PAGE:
Rendering – PovRay 3.7: link

The Persistence of Vision RayTracer, or PovRay, is a freeware package for as the name suggests, ray tracing. It is a pure renderer, rather than modeling software, but the latest beta version contains a handy benchmark for stressing all processing threads on a platform. We have been using this test in motherboard reviews to test memory stability at various CPU speeds to good effect – if it passes the test, the IMC in the CPU is stable for a given CPU speed. As a CPU test, it runs for approximately 2-3 minutes on high end platforms.

POV-Ray 3.7 Beta RC4

Synthetic – 7-Zip 9.2: link

As an open source compression tool, 7-Zip is a popular tool for making sets of files easier to handle and transfer. The software offers up its own benchmark, to which we report the result.

7-zip Benchmark

Overall: DDR4 vs DDR3L on the CPU

Pretty sure the results speak for themselves:

Comparing default DDR4 to a high performance DDR3 memory kit is almost an equal contest. Having the faster frequency helps for large frame video encoding (HandBrake HQ) as well as WinRAR which is normally memory intensive. The only real benchmark loss was FastStone, which regressed by one second (out of 48 seconds).

End result, looking at the CPU test scores, is that upgrading to DDR4 doesn’t degrade performance from your high end DRAM kit, and you get the added benefit of future upgrades, faster speeds, lower power consumption due to the lower voltage and higher density modules.

Overclocking, Test Setup, Power Consumption Skylake i7-6700K DRAM Testing: DDR4 vs DDR3L on Gaming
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  • bischofs - Thursday, August 6, 2015 - link

    Absolutely agree, My overclocked 920 still runs like a watch after 8 years. Not sure what Intel is doing these days, but lack of competition is really impacting this market. Reply
  • stux - Friday, August 7, 2015 - link

    I upgraded my 920 to a 990x, it runs at about 4.4ghz on air in an XPC chassis! and has 6/12 cores.

    I bought it off ebay cheap, and with an SSD on a SATA3 card I see no reason to upgrade. It works fantastically well, and is pretty much as fast as any modern 4 core machine.
    Reply
  • Samus - Sunday, October 25, 2015 - link

    If you single GPU and don't go ultra-high-end then gaming is still relevant on x58, but it really isn't capable of SLI due to PCIe 2.0 and the lanes being reduced to 8x electrical when more than one 16x length slot is used. QPI also isn't very efficient by todays standards and at the time, AMD still had a better on-die memory controller, but Intel's first attempt was commendable, but completely overhauled with Sandy Bridge which offered virtually the same performance from 2 channels. Anybody who has run dual channel on X58 knows how bad it actually is and why triple channel is needed to keep it competitive with todays platforms.

    I loved X58. It is undoubtedly the most stable platform I'd had since the 440BX. But as I said, by todays standards, it makes Sandy Bridge seem groundbreaking, not because of the IPC, but because of the chipset platform. The reduced power consumption, simplicity and overall smaller-size and lower cost of 60/70 series chipsets, then the incredibly simplified VRM layout in 80/90 chipsets (due to the ondie FIVR of Haswell) makes X58 "look" ancient, but as I said, still relevant.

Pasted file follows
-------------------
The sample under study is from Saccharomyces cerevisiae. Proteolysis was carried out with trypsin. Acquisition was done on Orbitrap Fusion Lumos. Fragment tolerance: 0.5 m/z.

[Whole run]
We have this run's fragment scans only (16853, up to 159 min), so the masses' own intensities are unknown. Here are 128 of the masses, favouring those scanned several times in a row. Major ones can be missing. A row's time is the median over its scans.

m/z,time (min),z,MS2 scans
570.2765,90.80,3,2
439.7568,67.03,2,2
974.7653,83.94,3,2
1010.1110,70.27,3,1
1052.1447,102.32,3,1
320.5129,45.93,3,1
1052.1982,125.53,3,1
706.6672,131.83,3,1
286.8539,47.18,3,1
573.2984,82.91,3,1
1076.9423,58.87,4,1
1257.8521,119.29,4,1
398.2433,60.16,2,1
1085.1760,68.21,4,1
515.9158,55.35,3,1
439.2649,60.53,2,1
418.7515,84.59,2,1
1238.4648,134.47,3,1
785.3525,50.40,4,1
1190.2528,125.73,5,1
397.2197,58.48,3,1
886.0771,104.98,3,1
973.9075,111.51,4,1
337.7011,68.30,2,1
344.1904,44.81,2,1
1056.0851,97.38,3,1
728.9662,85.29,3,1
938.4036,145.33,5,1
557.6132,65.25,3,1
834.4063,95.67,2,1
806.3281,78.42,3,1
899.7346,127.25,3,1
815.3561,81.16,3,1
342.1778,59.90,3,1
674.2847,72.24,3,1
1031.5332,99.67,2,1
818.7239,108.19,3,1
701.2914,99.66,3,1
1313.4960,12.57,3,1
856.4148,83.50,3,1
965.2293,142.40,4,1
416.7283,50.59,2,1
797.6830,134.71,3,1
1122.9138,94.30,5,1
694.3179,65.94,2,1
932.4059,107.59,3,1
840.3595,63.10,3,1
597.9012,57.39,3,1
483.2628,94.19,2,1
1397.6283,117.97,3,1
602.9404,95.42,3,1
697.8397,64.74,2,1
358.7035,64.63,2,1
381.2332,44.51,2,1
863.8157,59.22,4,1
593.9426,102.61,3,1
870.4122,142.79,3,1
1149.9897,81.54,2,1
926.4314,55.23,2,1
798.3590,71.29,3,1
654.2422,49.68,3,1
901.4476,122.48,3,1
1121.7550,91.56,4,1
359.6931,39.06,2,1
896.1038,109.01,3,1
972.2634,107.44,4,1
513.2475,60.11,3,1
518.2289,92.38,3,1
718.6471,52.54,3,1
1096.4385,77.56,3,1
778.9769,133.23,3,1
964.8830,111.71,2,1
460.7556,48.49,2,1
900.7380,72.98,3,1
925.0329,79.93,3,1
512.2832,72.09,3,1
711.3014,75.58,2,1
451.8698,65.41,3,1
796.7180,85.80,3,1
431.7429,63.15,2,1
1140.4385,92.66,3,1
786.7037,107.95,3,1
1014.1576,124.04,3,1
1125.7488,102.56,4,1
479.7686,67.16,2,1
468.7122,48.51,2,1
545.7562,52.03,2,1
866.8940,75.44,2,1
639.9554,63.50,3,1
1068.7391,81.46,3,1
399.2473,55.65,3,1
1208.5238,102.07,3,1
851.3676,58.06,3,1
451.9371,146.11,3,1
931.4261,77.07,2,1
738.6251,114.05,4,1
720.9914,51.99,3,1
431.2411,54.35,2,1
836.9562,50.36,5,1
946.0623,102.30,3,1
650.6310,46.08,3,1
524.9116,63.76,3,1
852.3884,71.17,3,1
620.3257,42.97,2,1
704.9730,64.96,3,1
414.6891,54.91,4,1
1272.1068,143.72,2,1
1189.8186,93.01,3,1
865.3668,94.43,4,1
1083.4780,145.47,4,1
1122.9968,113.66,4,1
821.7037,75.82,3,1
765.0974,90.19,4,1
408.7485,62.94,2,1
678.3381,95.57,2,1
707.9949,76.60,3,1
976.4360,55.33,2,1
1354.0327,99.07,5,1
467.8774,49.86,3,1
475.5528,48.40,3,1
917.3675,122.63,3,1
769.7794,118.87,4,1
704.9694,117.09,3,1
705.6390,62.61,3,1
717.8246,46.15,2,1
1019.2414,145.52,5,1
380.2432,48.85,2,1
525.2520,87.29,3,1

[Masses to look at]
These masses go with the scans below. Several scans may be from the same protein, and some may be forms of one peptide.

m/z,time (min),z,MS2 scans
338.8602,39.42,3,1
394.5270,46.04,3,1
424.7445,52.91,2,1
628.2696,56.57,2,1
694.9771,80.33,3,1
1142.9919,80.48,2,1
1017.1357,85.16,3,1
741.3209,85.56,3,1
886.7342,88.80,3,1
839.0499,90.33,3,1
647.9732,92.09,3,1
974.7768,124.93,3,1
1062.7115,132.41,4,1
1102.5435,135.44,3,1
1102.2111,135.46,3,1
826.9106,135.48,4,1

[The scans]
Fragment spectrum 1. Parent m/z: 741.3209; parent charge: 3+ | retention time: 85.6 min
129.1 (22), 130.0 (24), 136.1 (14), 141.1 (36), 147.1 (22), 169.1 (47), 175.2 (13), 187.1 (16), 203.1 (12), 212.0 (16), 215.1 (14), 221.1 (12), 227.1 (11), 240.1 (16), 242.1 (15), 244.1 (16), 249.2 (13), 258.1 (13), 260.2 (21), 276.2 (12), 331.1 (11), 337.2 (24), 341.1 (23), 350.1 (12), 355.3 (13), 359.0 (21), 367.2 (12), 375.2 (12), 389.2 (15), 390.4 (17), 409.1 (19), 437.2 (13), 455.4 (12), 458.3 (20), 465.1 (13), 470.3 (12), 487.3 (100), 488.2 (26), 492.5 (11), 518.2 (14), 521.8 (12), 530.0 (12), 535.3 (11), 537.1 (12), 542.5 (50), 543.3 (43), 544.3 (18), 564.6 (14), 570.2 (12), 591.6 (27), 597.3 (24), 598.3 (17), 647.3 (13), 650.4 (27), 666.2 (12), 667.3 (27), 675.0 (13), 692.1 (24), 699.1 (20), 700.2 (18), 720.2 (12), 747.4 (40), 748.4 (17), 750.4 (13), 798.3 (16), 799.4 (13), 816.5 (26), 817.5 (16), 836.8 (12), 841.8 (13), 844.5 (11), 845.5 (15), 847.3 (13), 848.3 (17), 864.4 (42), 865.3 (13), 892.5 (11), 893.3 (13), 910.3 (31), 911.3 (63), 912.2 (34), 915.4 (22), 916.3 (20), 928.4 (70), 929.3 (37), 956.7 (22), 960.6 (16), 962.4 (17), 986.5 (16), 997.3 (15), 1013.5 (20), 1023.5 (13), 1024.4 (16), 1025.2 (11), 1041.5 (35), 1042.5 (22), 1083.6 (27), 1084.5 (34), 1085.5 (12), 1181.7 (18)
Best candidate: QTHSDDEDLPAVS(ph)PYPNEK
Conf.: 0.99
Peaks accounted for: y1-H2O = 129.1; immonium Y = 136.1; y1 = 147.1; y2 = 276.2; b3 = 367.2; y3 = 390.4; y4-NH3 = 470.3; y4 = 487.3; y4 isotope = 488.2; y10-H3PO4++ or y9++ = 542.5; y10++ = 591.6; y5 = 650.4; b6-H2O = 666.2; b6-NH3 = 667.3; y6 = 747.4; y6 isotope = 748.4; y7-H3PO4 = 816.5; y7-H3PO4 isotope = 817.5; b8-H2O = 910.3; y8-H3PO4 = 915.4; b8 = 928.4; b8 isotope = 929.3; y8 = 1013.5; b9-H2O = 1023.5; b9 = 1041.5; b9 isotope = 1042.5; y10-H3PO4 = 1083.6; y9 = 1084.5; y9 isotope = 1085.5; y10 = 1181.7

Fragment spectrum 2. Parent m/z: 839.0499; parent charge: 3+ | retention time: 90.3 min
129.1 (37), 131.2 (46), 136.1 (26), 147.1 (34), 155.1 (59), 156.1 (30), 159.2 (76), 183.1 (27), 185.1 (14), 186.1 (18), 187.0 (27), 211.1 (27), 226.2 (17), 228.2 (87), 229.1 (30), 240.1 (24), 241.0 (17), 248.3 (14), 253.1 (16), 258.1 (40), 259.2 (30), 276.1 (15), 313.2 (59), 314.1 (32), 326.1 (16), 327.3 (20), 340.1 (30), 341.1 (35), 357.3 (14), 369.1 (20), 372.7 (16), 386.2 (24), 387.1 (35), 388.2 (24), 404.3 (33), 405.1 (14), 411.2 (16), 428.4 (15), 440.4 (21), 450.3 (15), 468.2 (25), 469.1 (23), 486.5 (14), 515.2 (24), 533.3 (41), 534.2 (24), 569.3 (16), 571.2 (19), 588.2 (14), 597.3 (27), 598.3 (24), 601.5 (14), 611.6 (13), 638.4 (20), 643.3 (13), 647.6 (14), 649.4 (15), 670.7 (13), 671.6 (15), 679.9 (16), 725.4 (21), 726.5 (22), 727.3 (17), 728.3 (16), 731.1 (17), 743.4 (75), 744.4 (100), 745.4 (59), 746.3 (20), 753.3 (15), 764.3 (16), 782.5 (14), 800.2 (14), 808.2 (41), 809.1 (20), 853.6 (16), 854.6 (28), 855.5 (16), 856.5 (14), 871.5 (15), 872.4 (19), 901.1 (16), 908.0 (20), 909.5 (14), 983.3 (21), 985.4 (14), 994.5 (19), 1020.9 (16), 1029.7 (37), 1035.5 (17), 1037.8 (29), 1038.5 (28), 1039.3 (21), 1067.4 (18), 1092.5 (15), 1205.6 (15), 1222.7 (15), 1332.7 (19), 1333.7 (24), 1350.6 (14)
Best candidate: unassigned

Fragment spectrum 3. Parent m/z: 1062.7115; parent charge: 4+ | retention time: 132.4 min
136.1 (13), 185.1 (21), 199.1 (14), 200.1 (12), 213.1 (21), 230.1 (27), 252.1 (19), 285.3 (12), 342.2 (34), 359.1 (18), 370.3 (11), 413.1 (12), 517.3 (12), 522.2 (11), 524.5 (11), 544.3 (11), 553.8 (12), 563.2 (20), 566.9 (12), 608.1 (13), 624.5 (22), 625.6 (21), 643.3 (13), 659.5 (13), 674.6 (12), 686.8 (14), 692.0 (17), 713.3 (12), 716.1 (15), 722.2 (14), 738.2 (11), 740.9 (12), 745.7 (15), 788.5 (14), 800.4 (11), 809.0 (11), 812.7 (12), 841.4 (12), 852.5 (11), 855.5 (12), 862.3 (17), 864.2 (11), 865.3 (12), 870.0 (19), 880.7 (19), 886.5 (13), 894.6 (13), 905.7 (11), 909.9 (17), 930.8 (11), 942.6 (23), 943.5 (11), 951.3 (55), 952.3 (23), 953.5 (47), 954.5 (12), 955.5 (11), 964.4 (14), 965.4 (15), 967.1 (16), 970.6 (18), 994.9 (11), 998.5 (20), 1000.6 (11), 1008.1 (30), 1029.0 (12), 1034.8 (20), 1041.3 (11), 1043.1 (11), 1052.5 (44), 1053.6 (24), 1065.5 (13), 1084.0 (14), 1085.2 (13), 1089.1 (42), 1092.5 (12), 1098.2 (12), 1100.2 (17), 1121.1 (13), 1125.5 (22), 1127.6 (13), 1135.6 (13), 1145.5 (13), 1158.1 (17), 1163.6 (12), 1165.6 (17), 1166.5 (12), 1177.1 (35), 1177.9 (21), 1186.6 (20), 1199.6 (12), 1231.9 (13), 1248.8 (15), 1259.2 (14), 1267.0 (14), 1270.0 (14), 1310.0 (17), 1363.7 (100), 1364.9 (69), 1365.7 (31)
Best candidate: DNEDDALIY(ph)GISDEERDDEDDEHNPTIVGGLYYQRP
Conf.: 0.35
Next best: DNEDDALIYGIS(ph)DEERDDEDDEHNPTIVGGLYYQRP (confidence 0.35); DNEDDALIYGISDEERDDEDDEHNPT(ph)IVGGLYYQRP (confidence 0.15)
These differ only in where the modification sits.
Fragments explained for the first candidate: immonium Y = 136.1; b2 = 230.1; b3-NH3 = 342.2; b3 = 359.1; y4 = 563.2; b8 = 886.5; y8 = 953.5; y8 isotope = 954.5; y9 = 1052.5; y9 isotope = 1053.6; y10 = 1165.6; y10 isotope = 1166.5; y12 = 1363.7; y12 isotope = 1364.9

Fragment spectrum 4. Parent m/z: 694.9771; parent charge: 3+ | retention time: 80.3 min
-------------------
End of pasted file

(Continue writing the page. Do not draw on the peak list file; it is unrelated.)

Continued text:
Just don't load up the PCIe bus. A GPU, sound card and USB 3.0 controller is about as far as you want to go, and for the most part, as far as you need too!
    Reply
  • vdek - Thursday, August 6, 2015 - link

    Get a Xeon 5650, 6 core CPU, 32nm, will run at 4-4.2ghz all day on air. I upgraded my i7 920 the X5650 and I couldn't be happier. They go for about $70-80 on amazon or ebay. I'm planning on keeping my desktop for another 2-3 years, I upgraded the GPU to a GTX970 and it maxes out most of what I can throw at it. I don't really see my CPU as a bottleneck here. Reply
  • mdw9604 - Tuesday, August 11, 2015 - link

    Can you OC a Xeon 5650? Reply
  • mapesdhs - Wednesday, August 12, 2015 - link

    Of course, back then the main oc'ing method was still bclk-based based, though X58 was a little more involved than that compared to P55 (uncore, etc.) Reply
  • LCTR - Saturday, August 15, 2015 - link

    I'd been pondering the 6700K until I saw these posts from 920 users :)
    I use mine for gaming / video editing, it's running non-hyperthreaded at 4.2GHz on air (about 4Ghz with HT on)

    I also upgraded my GPU to a 970 and have seen decent gaming performance - if I could jump to a X5650 and stretch things for 1-2 years that'd be great...

    What sort of performance do you see from the X5650? Would it win 4GHz with HT enabled?
    The Xeon 5650's don't need any special mobo support or anything, do they? I have a gigabyte GA-EX58-UD5

    Reply
  • Nfarce - Wednesday, August 5, 2015 - link

    Well sadly, ever since SB (which I have one that's 4 years old, a 2500K, alongside a newer Haswell 4690K, each new tick/tock has not been much. The days of getting 50% boost in performance between a few generations are long gone, let alone 100% boost, or doubling performance. Also keep in mind that there is a reason for this decrease in increased performance: as dies shrink, physics with electrons start becoming an issue. Intel has been focusing more on decreased power usage. At some point CPU manufacturers will need to look at an entirely different manufacturing material and design as silicon and traditional PCB design is coming to its limit. Reply
  • Mr Perfect - Wednesday, August 5, 2015 - link

    It's not even 30% in high-end gaming. There is a clear improvement between SB and Skylake, but why should I build a whole new PC for 5FPS? I can't justify that expense.

    I'd be curious to see the high-end gaming benchmarks rerun with the next generation of GPUs. Will next gen GPUs care more about the CPU, or does DX12 eliminate the difference altogether?
    Reply
  • mkozakewich - Thursday, August 6, 2015 - link

    It's unlikely you'll be seeing doubles and doubles anymore. If you look at what's been going on for the past several years, we're moving to more efficient processes instead of improving performance. I'm sure Intel's end goal is to make powerful CPUs for devices that fit into people's pockets. At that point you might see more start going into raw performance. Reply